Flood victims save what they can


Soldiers in inflatable rescue boats peered across kilometres of flooded farmland and spotted a man wading through waist-deep water desperate to move his goat to high ground. For the past two weeks, Kaywall has spent 12 hours a day moving his family’s livestock from his inundated village to the small town of Pingrio in Sindh in the south. The goats are the only thing he has managed to save from raging waters which swept away his house and belongings. Like many other flood victims, he awaits help from Pakistan’s cash-strapped government.
“My house was completely destroyed,” said the construction worker, whose family is stranded. “The government has not done anything for us. They are not around.” The scene, being played out in many parts of Sindh, was a troubling reminder of floods which ravaged much of Pakistan in late July and August last year. Pakistan’s civilian leaders were slow to respond, leaving the far more decisive military to take charge of rescue and relief efforts, along with international aid agencies. This year, floods have destroyed or damaged 1.2 million houses and flooded 4.5 million acres since late last month, officials and Western aid groups say.
More than 300,000 people were made homeless. Frustrations with the government are running high. On Wednesday, 80 men blocked the main road to Hyderabad, the biggest city near the flooded areas. They are demanding help from the authorities. Victims of flood are at growing risk of potentially fatal diseases, aid groups warned. The director-general of the Sindh Health Department, Hafeez Memon, said there were 2,000 confirmed cases of malaria and the number was likely to rise. A 70-year-old woman lying on the side of a road with plastic bags containing her meagre belongings and her two family buffaloes tied to pegs said she felt helpless.
“No one has come to help, no doctor has come to see me. I don’t think I am going to live much longer,” said Allah Bachai, who said she had heart disease and was breathing heavily. The government, heavily reliant on foreign aid and an $11 billion International Monetary Fund loan to keep the economy afloat, is already stretched dealing with other critical issues like a Taliban insurgency and power cuts.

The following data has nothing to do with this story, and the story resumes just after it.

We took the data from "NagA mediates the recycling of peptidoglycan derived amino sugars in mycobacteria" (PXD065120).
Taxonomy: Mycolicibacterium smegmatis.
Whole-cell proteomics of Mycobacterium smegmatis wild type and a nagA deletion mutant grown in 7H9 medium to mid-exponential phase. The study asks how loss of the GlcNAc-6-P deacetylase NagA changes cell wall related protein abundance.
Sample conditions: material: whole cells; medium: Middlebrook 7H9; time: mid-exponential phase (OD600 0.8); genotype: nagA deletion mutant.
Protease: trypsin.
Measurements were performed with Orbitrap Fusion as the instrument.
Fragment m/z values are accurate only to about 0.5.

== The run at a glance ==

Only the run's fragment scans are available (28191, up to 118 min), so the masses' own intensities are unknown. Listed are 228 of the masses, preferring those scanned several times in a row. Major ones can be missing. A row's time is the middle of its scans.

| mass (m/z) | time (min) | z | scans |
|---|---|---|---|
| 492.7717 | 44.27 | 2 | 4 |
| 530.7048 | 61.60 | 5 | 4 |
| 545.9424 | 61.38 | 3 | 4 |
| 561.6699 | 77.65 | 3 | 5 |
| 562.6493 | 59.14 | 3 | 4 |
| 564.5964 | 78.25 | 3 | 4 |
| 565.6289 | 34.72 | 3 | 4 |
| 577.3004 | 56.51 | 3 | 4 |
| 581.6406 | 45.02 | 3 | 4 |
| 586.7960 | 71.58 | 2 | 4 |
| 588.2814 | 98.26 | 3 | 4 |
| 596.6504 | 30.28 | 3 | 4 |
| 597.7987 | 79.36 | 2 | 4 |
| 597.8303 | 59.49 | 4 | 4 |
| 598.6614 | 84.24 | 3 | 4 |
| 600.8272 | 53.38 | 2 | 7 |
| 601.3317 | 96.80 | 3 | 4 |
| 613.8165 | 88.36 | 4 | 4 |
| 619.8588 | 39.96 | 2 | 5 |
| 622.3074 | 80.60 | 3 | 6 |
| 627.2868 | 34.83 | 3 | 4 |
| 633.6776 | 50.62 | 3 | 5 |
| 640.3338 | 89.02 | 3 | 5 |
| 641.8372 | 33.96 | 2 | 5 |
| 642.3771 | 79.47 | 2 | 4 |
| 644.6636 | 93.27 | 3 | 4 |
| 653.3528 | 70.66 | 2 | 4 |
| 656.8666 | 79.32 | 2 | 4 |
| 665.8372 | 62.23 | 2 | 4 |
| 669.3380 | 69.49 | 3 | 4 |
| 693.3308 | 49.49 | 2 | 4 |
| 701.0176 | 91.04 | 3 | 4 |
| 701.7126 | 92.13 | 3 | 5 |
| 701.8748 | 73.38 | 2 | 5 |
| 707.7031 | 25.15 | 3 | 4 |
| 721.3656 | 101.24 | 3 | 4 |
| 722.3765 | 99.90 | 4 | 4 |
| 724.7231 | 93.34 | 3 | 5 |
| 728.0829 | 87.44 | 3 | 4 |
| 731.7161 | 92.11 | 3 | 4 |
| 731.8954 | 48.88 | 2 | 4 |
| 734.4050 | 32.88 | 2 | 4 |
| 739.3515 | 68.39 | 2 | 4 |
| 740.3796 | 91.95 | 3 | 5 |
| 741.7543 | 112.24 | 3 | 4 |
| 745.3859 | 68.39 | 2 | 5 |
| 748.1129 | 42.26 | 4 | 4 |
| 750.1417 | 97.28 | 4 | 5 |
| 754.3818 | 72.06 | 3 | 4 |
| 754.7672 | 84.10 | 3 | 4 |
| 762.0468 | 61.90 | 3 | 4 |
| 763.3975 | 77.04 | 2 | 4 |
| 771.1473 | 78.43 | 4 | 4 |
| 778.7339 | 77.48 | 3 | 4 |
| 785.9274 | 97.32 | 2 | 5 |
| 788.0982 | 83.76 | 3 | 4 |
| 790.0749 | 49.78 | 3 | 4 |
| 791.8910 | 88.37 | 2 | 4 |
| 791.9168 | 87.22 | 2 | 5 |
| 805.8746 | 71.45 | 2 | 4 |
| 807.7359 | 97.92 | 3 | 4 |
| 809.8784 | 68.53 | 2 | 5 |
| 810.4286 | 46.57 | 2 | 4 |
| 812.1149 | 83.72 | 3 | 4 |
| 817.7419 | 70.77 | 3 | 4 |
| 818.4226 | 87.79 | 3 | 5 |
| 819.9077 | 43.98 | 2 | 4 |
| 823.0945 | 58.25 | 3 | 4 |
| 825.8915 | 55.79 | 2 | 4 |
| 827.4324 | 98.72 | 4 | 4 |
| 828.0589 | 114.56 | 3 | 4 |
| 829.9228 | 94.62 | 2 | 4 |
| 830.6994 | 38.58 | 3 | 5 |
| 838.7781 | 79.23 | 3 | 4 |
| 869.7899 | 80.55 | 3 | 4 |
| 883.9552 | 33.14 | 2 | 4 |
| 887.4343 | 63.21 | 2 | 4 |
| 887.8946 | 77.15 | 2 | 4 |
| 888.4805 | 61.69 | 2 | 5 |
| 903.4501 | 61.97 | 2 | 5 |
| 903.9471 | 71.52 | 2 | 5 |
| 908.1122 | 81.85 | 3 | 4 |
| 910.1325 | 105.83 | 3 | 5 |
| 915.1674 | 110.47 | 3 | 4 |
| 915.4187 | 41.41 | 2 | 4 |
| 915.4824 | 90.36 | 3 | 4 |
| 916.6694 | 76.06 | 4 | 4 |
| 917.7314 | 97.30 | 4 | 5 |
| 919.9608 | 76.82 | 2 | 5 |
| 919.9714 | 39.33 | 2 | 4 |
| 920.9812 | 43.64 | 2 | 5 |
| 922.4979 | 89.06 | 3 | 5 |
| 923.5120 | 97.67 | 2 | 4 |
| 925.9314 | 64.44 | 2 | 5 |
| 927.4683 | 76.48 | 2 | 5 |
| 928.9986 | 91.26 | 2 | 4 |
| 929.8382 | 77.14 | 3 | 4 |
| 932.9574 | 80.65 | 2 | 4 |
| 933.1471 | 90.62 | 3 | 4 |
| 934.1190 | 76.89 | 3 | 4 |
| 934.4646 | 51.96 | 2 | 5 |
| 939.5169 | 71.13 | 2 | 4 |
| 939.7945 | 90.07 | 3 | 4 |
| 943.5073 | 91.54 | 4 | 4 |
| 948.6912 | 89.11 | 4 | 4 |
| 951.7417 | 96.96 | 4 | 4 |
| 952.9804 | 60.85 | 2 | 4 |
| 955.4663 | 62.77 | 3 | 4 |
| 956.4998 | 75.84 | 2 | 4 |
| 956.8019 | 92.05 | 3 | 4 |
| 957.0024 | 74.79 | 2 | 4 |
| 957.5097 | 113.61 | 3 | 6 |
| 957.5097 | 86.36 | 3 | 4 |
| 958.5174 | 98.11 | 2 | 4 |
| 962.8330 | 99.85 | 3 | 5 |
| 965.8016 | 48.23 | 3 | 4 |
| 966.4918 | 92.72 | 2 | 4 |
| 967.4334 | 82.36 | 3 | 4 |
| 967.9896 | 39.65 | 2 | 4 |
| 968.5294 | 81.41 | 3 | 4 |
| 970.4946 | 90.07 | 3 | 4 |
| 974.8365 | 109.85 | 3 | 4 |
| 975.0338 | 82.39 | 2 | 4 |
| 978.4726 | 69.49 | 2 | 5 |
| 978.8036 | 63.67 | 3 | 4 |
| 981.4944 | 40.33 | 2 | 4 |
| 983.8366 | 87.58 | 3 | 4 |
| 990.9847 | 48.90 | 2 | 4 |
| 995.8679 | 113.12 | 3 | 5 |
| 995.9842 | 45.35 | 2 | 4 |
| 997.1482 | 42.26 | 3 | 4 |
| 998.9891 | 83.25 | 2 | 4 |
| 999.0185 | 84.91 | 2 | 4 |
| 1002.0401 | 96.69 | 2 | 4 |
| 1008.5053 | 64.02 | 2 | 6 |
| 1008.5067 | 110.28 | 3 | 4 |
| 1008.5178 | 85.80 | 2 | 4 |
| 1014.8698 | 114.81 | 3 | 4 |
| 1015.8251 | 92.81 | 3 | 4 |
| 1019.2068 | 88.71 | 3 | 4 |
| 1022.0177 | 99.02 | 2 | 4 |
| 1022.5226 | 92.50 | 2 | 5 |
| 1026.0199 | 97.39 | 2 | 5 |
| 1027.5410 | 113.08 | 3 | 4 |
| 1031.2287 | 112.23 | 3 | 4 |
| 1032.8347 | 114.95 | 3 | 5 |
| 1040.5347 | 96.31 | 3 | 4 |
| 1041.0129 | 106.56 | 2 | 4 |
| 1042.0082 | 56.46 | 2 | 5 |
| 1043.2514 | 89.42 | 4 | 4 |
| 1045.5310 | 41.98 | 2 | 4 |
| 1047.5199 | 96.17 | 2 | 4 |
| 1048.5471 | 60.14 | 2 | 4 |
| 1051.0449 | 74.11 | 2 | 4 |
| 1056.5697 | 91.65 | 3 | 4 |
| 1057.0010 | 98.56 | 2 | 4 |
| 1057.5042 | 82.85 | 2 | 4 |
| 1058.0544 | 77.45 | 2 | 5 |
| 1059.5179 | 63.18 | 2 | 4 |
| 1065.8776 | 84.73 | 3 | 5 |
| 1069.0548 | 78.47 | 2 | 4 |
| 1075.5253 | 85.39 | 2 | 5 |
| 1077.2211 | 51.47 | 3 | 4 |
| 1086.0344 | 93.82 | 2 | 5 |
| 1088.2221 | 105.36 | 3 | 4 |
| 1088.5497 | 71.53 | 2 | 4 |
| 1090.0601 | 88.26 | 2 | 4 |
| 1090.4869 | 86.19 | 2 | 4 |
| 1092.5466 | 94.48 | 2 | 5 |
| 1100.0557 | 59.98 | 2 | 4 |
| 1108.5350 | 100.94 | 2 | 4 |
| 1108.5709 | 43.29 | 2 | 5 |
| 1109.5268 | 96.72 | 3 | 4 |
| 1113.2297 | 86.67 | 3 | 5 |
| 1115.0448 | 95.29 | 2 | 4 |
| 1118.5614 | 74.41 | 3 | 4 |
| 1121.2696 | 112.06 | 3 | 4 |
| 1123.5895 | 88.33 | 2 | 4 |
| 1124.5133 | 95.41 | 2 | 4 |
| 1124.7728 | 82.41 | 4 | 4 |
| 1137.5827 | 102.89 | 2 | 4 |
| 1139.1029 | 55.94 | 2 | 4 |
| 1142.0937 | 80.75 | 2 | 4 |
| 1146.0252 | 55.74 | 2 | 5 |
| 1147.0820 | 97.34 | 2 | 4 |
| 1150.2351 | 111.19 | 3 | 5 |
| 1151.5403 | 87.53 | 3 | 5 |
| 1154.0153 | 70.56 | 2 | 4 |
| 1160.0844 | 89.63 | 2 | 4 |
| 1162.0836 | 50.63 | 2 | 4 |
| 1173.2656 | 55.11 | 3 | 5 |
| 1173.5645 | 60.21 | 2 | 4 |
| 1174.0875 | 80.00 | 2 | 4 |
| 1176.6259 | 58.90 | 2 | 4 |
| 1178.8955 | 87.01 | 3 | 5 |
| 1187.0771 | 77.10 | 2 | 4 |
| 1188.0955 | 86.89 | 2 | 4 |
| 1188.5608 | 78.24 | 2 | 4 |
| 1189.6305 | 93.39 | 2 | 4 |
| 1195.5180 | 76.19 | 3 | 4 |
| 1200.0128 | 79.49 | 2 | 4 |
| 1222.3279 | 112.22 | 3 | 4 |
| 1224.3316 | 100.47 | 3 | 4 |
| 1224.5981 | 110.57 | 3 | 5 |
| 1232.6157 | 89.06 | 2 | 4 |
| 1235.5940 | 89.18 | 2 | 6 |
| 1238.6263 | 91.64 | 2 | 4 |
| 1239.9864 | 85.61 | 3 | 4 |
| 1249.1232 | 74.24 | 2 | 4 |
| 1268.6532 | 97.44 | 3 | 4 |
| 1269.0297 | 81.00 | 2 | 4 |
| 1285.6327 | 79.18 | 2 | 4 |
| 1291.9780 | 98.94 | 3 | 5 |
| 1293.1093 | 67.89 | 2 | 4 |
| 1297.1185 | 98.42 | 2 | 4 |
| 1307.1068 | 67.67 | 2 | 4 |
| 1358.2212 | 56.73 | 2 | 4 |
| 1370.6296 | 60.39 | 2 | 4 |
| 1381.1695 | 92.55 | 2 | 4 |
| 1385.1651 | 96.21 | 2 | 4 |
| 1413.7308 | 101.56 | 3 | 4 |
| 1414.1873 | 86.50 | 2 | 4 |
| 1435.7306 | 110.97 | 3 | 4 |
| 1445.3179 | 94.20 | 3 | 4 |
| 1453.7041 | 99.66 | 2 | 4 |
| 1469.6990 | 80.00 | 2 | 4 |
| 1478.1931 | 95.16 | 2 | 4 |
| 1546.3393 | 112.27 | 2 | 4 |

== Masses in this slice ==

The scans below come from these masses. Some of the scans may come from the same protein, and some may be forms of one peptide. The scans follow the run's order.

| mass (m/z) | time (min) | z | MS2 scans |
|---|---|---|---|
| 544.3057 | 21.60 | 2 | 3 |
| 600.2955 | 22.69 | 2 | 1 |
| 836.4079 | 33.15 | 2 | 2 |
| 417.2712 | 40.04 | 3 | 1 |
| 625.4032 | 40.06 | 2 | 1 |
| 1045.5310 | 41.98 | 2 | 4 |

Entire villages are submerged. Only roofs of houses or the tops of trees are visible. Some people who thought they had found shelter were suddenly uprooted by raging waters again.
In a vast expanse of water that swallowed up houses and farmland in one area, only part of a blue and white tent was visible. Many wondered how they would survive. “We are rice farmers and our crops are destroyed. We had animals but they died. We have nothing left, no income,” said a 25-year-old woman named Amna. Some people were able to reach the one road that leads to Pingrio, which is flooded in some sections and is surrounded by water on several sides. Some 900 people have taken shelter there in tents run by an Islamic charity which also provided relief in last year’s floods.
Analysts say the government will lose even more credibility if charities tied to Islamist groups are seen as more helpful than the state. “We have enough food for people here but if more are coming in then we won’t be able to feed them,” said Abdul Karim, who runs the Islamic charity camp. The 2010 floods killed about 2,000 people and made 11 million homeless in one of Pakistan’s worst natural disasters. About 800,000 families remain without permanent shelter. Victims of the new floods face uncertainty as they struggle to come to terms with what has happened. “The flood was over my head,” said Alam, a 31-year-old tenant farmer with four children. “It came suddenly in the middle of the night while we were sleeping.”